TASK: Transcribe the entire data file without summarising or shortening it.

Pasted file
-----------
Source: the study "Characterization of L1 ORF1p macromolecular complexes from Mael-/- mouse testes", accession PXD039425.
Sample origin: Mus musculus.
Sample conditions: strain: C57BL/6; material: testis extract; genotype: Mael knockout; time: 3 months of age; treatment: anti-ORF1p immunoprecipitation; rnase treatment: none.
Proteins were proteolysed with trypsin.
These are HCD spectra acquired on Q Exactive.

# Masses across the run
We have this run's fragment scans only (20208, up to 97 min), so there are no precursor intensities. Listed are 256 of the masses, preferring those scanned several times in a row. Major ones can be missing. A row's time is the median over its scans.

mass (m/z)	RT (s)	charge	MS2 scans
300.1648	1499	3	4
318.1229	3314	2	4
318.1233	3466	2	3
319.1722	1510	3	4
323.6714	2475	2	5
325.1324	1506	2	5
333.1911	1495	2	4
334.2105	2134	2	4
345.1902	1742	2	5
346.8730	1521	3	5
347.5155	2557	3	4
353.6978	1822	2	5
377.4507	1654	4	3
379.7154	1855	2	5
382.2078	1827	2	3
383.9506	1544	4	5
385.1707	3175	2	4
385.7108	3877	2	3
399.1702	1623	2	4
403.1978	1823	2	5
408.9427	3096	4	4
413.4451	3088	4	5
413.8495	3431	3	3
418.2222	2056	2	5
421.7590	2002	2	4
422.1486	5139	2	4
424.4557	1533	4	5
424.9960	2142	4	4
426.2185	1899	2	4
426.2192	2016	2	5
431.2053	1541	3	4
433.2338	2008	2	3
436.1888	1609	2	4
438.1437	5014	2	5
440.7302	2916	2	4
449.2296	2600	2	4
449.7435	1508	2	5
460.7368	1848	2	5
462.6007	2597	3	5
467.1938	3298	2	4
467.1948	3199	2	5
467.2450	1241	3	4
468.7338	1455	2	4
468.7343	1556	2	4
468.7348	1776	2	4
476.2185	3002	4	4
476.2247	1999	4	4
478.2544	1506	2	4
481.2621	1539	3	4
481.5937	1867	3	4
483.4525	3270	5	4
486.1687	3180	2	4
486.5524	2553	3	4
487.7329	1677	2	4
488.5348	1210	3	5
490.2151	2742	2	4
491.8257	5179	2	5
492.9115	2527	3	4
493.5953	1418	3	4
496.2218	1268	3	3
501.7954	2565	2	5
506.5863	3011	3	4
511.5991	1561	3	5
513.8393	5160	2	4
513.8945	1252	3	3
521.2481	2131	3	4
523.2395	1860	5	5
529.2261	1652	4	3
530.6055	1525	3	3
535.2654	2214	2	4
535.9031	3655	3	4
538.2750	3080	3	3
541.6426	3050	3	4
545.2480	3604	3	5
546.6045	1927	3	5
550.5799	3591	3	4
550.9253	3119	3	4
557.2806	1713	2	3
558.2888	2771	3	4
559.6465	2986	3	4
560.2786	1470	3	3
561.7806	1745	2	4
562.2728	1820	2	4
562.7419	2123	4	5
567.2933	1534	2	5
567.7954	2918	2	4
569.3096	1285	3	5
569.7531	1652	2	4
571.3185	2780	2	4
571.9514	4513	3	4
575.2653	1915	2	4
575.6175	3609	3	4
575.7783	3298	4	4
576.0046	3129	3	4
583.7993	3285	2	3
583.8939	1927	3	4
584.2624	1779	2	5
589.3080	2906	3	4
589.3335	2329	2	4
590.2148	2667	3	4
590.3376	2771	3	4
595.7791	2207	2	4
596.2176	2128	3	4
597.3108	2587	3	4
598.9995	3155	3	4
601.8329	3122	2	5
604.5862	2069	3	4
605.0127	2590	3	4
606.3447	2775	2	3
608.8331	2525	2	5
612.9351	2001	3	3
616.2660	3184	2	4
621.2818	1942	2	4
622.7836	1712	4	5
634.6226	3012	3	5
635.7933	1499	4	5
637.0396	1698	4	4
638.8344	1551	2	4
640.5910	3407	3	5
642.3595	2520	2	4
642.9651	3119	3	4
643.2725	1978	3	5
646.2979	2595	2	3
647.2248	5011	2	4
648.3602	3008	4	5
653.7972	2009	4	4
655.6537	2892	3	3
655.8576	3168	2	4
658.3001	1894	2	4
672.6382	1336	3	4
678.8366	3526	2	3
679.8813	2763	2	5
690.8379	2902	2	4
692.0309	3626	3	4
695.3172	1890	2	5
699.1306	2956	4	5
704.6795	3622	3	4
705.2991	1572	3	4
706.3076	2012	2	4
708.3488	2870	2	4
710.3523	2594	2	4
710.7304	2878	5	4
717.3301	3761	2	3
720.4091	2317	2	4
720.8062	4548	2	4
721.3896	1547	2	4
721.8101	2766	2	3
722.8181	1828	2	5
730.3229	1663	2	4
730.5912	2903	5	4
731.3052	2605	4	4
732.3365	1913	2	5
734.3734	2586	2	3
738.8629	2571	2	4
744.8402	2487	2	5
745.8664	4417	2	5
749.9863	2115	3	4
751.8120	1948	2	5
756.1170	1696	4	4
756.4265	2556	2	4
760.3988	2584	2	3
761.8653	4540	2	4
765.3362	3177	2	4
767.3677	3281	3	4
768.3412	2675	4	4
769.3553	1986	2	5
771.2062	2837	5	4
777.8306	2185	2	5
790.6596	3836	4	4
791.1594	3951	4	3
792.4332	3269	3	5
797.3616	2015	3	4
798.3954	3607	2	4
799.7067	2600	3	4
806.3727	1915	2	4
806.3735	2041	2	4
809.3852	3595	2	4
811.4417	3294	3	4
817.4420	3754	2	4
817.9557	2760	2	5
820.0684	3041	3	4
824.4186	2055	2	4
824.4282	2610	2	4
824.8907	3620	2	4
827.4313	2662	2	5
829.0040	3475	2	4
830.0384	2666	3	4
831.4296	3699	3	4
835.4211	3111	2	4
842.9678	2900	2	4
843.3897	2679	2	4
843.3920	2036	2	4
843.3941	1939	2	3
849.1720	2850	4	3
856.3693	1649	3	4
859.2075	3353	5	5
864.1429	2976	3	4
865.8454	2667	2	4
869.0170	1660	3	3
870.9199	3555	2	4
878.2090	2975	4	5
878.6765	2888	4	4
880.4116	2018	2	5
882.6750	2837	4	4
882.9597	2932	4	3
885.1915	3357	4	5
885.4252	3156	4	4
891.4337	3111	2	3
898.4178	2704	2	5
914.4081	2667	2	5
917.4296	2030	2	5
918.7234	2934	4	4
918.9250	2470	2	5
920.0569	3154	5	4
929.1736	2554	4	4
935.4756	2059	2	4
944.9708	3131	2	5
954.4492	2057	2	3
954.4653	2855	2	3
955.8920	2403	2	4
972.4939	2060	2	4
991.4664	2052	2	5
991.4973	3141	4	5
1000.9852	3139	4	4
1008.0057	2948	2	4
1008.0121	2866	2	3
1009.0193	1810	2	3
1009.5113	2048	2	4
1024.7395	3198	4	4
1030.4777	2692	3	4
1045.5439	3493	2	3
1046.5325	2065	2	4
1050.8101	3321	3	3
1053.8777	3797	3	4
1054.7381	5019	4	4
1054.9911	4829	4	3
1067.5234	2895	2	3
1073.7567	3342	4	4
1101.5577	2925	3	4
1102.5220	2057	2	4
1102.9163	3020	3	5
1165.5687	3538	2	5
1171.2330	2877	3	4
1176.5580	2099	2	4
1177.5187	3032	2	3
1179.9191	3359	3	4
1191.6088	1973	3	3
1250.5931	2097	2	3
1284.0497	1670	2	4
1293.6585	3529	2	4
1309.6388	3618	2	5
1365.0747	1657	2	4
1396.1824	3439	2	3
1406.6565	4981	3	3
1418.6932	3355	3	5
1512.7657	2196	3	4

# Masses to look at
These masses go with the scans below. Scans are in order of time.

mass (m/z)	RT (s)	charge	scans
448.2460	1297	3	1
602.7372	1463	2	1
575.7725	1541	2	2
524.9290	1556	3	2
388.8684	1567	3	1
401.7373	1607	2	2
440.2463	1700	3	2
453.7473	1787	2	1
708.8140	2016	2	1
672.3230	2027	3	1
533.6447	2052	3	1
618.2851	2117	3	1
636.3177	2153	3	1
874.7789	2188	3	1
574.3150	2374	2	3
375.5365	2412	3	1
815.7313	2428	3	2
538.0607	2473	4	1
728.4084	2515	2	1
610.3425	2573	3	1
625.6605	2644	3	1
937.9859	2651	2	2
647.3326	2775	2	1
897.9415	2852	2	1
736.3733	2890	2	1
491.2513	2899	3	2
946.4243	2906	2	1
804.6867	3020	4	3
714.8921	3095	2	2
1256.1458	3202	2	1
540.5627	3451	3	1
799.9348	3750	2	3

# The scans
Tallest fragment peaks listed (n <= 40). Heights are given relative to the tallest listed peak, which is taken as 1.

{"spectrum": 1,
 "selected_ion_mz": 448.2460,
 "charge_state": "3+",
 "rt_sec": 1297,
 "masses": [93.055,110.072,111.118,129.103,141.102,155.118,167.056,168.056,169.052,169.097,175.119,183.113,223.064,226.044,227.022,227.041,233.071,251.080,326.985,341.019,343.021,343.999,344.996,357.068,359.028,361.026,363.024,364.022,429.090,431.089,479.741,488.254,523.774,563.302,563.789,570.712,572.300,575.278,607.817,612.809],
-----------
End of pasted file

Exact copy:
Source: the study "Characterization of L1 ORF1p macromolecular complexes from Mael-/- mouse testes", accession PXD039425.
Sample origin: Mus musculus.
Sample conditions: strain: C57BL/6; material: testis extract; genotype: Mael knockout; time: 3 months of age; treatment: anti-ORF1p immunoprecipitation; rnase treatment: none.
Proteins were proteolysed with trypsin.
These are HCD spectra acquired on Q Exactive.

# Masses across the run
We have this run's fragment scans only (20208, up to 97 min), so there are no precursor intensities. Listed are 256 of the masses, preferring those scanned several times in a row. Major ones can be missing. A row's time is the median over its scans.

mass (m/z)	RT (s)	charge	MS2 scans
300.1648	1499	3	4
318.1229	3314	2	4
318.1233	3466	2	3
319.1722	1510	3	4
323.6714	2475	2	5
325.1324	1506	2	5
333.1911	1495	2	4
334.2105	2134	2	4
345.1902	1742	2	5
346.8730	1521	3	5
347.5155	2557	3	4
353.6978	1822	2	5
377.4507	1654	4	3
379.7154	1855	2	5
382.2078	1827	2	3
383.9506	1544	4	5
385.1707	3175	2	4
385.7108	3877	2	3
399.1702	1623	2	4
403.1978	1823	2	5
408.9427	3096	4	4
413.4451	3088	4	5
413.8495	3431	3	3
418.2222	2056	2	5
421.7590	2002	2	4
422.1486	5139	2	4
424.4557	1533	4	5
424.9960	2142	4	4
426.2185	1899	2	4
426.2192	2016	2	5
431.2053	1541	3	4
433.2338	2008	2	3
436.1888	1609	2	4
438.1437	5014	2	5
440.7302	2916	2	4
449.2296	2600	2	4
449.7435	1508	2	5
460.7368	1848	2	5
462.6007	2597	3	5
467.1938	3298	2	4
467.1948	3199	2	5
467.2450	1241	3	4
468.7338	1455	2	4
468.7343	1556	2	4
468.7348	1776	2	4
476.2185	3002	4	4
476.2247	1999	4	4
478.2544	1506	2	4
481.2621	1539	3	4
481.5937	1867	3	4
483.4525	3270	5	4
486.1687	3180	2	4
486.5524	2553	3	4
487.7329	1677	2	4
488.5348	1210	3	5
490.2151	2742	2	4
491.8257	5179	2	5
492.9115	2527	3	4
493.5953	1418	3	4
496.2218	1268	3	3
501.7954	2565	2	5
506.5863	3011	3	4
511.5991	1561	3	5
513.8393	5160	2	4
513.8945	1252	3	3
521.2481	2131	3	4
523.2395	1860	5	5
529.2261	1652	4	3
530.6055	1525	3	3
535.2654	2214	2	4
535.9031	3655	3	4
538.2750	3080	3	3
541.6426	3050	3	4
545.2480	3604	3	5
546.6045	1927	3	5
550.5799	3591	3	4
550.9253	3119	3	4
557.2806	1713	2	3
558.2888	2771	3	4
559.6465	2986	3	4
560.2786	1470	3	3
561.7806	1745	2	4
562.2728	1820	2	4
562.7419	2123	4	5
567.2933	1534	2	5
567.7954	2918	2	4
569.3096	1285	3	5
569.7531	1652	2	4
571.3185	2780	2	4
571.9514	4513	3	4
575.2653	1915	2	4
575.6175	3609	3	4
575.7783	3298	4	4
576.0046	3129	3	4
583.7993	3285	2	3
583.8939	1927	3	4
584.2624	1779	2	5
589.3080	2906	3	4
589.3335	2329	2	4
590.2148	2667	3	4
590.3376	2771	3	4
595.7791	2207	2	4
596.2176	2128	3	4
597.3108	2587	3	4
598.9995	3155	3	4
601.8329	3122	2	5
604.5862	2069	3	4
605.0127	2590	3	4
606.3447	2775	2	3
608.8331	2525	2	5
612.9351	2001	3	3
616.2660	3184	2	4
621.2818	1942	2	4
622.7836	1712	4	5
634.6226	3012	3	5
635.7933	1499	4	5
637.0396	1698	4	4
638.8344	1551	2	4
640.5910	3407	3	5
642.3595	2520	2	4
642.9651	3119	3	4
643.2725	1978	3	5
646.2979	2595	2	3
647.2248	5011	2	4
648.3602	3008	4	5
653.7972	2009	4	4
655.6537	2892	3	3
655.8576	3168	2	4
658.3001	1894	2	4
672.6382	1336	3	4
678.8366	3526	2	3
679.8813	2763	2	5
690.8379	2902	2	4
692.0309	3626	3	4
695.3172	1890	2	5
699.1306	2956	4	5
704.6795	3622	3	4
705.2991	1572	3	4
706.3076	2012	2	4
708.3488	2870	2	4
710.3523	2594	2	4
710.7304	2878	5	4
717.3301	3761	2	3
720.4091	2317	2	4
720.8062	4548	2	4
721.3896	1547	2	4
721.8101	2766	2	3
722.8181	1828	2	5
730.3229	1663	2	4
730.5912	2903	5	4
731.3052	2605	4	4
732.3365	1913	2	5
734.3734	2586	2	3
738.8629	2571	2	4
744.8402	2487	2	5
745.8664	4417	2	5
749.9863	2115	3	4
751.8120	1948	2	5
756.1170	1696	4	4
756.4265	2556	2	4
760.3988	2584	2	3
761.8653	4540	2	4
765.3362	3177	2	4
767.3677	3281	3	4
768.3412	2675	4	4
769.3553	1986	2	5
771.2062	2837	5	4
777.8306	2185	2	5
790.6596	3836	4	4
791.1594	3951	4	3
792.4332	3269	3	5
797.3616	2015	3	4
798.3954	3607	2	4
799.7067	2600	3	4
806.3727	1915	2	4
806.3735	2041	2	4
809.3852	3595	2	4
811.4417	3294	3	4
817.4420	3754	2	4
817.9557	2760	2	5
820.0684	3041	3	4
824.4186	2055	2	4
824.4282	2610	2	4
824.8907	3620	2	4
827.4313	2662	2	5
829.0040	3475	2	4
830.0384	2666	3	4
831.4296	3699	3	4
835.4211	3111	2	4
842.9678	2900	2	4
843.3897	2679	2	4
843.3920	2036	2	4
843.3941	1939	2	3
849.1720	2850	4	3
856.3693	1649	3	4
859.2075	3353	5	5
864.1429	2976	3	4
865.8454	2667	2	4
869.0170	1660	3	3
870.9199	3555	2	4
878.2090	2975	4	5
878.6765	2888	4	4
880.4116	2018	2	5
882.6750	2837	4	4
882.9597	2932	4	3
885.1915	3357	4	5
885.4252	3156	4	4
891.4337	3111	2	3
898.4178	2704	2	5
914.4081	2667	2	5
917.4296	2030	2	5
918.7234	2934	4	4
918.9250	2470	2	5
920.0569	3154	5	4
929.1736	2554	4	4
935.4756	2059	2	4
944.9708	3131	2	5
954.4492	2057	2	3
954.4653	2855	2	3
955.8920	2403	2	4
972.4939	2060	2	4
991.4664	2052	2	5
991.4973	3141	4	5
1000.9852	3139	4	4
1008.0057	2948	2	4
1008.0121	2866	2	3
1009.0193	1810	2	3
1009.5113	2048	2	4
1024.7395	3198	4	4
1030.4777	2692	3	4
1045.5439	3493	2	3
1046.5325	2065	2	4
1050.8101	3321	3	3
1053.8777	3797	3	4
1054.7381	5019	4	4
1054.9911	4829	4	3
1067.5234	2895	2	3
1073.7567	3342	4	4
1101.5577	2925	3	4
1102.5220	2057	2	4
1102.9163	3020	3	5
1165.5687	3538	2	5
1171.2330	2877	3	4
1176.5580	2099	2	4
1177.5187	3032	2	3
1179.9191	3359	3	4
1191.6088	1973	3	3
1250.5931	2097	2	3
1284.0497	1670	2	4
1293.6585	3529	2	4
1309.6388	3618	2	5
1365.0747	1657	2	4
1396.1824	3439	2	3
1406.6565	4981	3	3
1418.6932	3355	3	5
1512.7657	2196	3	4

# Masses to look at
These masses go with the scans below. Scans are in order of time.

mass (m/z)	RT (s)	charge	scans
448.2460	1297	3	1
602.7372	1463	2	1
575.7725	1541	2	2
524.9290	1556	3	2
388.8684	1567	3	1
401.7373	1607	2	2
440.2463	1700	3	2
453.7473	1787	2	1
708.8140	2016	2	1
672.3230	2027	3	1
533.6447	2052	3	1
618.2851	2117	3	1
636.3177	2153	3	1
874.7789	2188	3	1
574.3150	2374	2	3
375.5365	2412	3	1
815.7313	2428	3	2
538.0607	2473	4	1
728.4084	2515	2	1
610.3425	2573	3	1
625.6605	2644	3	1
937.9859	2651	2	2
647.3326	2775	2	1
897.9415	2852	2	1
736.3733	2890	2	1
491.2513	2899	3	2
946.4243	2906	2	1
804.6867	3020	4	3
714.8921	3095	2	2
1256.1458	3202	2	1
540.5627	3451	3	1
799.9348	3750	2	3

# The scans
Tallest fragment peaks listed (n <= 40). Heights are given relative to the tallest listed peak, which is taken as 1.

{"spectrum": 1,
 "selected_ion_mz": 448.2460,
 "charge_state": "3+",
 "rt_sec": 1297,
 "masses": [93.055,110.072,111.118,129.103,141.102,155.118,167.056,168.056,169.052,169.097,175.119,183.113,223.064,226.044,227.022,227.041,233.071,251.080,326.985,341.019,343.021,343.999,344.996,357.068,359.028,361.026,363.024,364.022,429.090,431.089,479.741,488.254,523.774,563.302,563.789,570.712,572.300,575.278,607.817,612.809],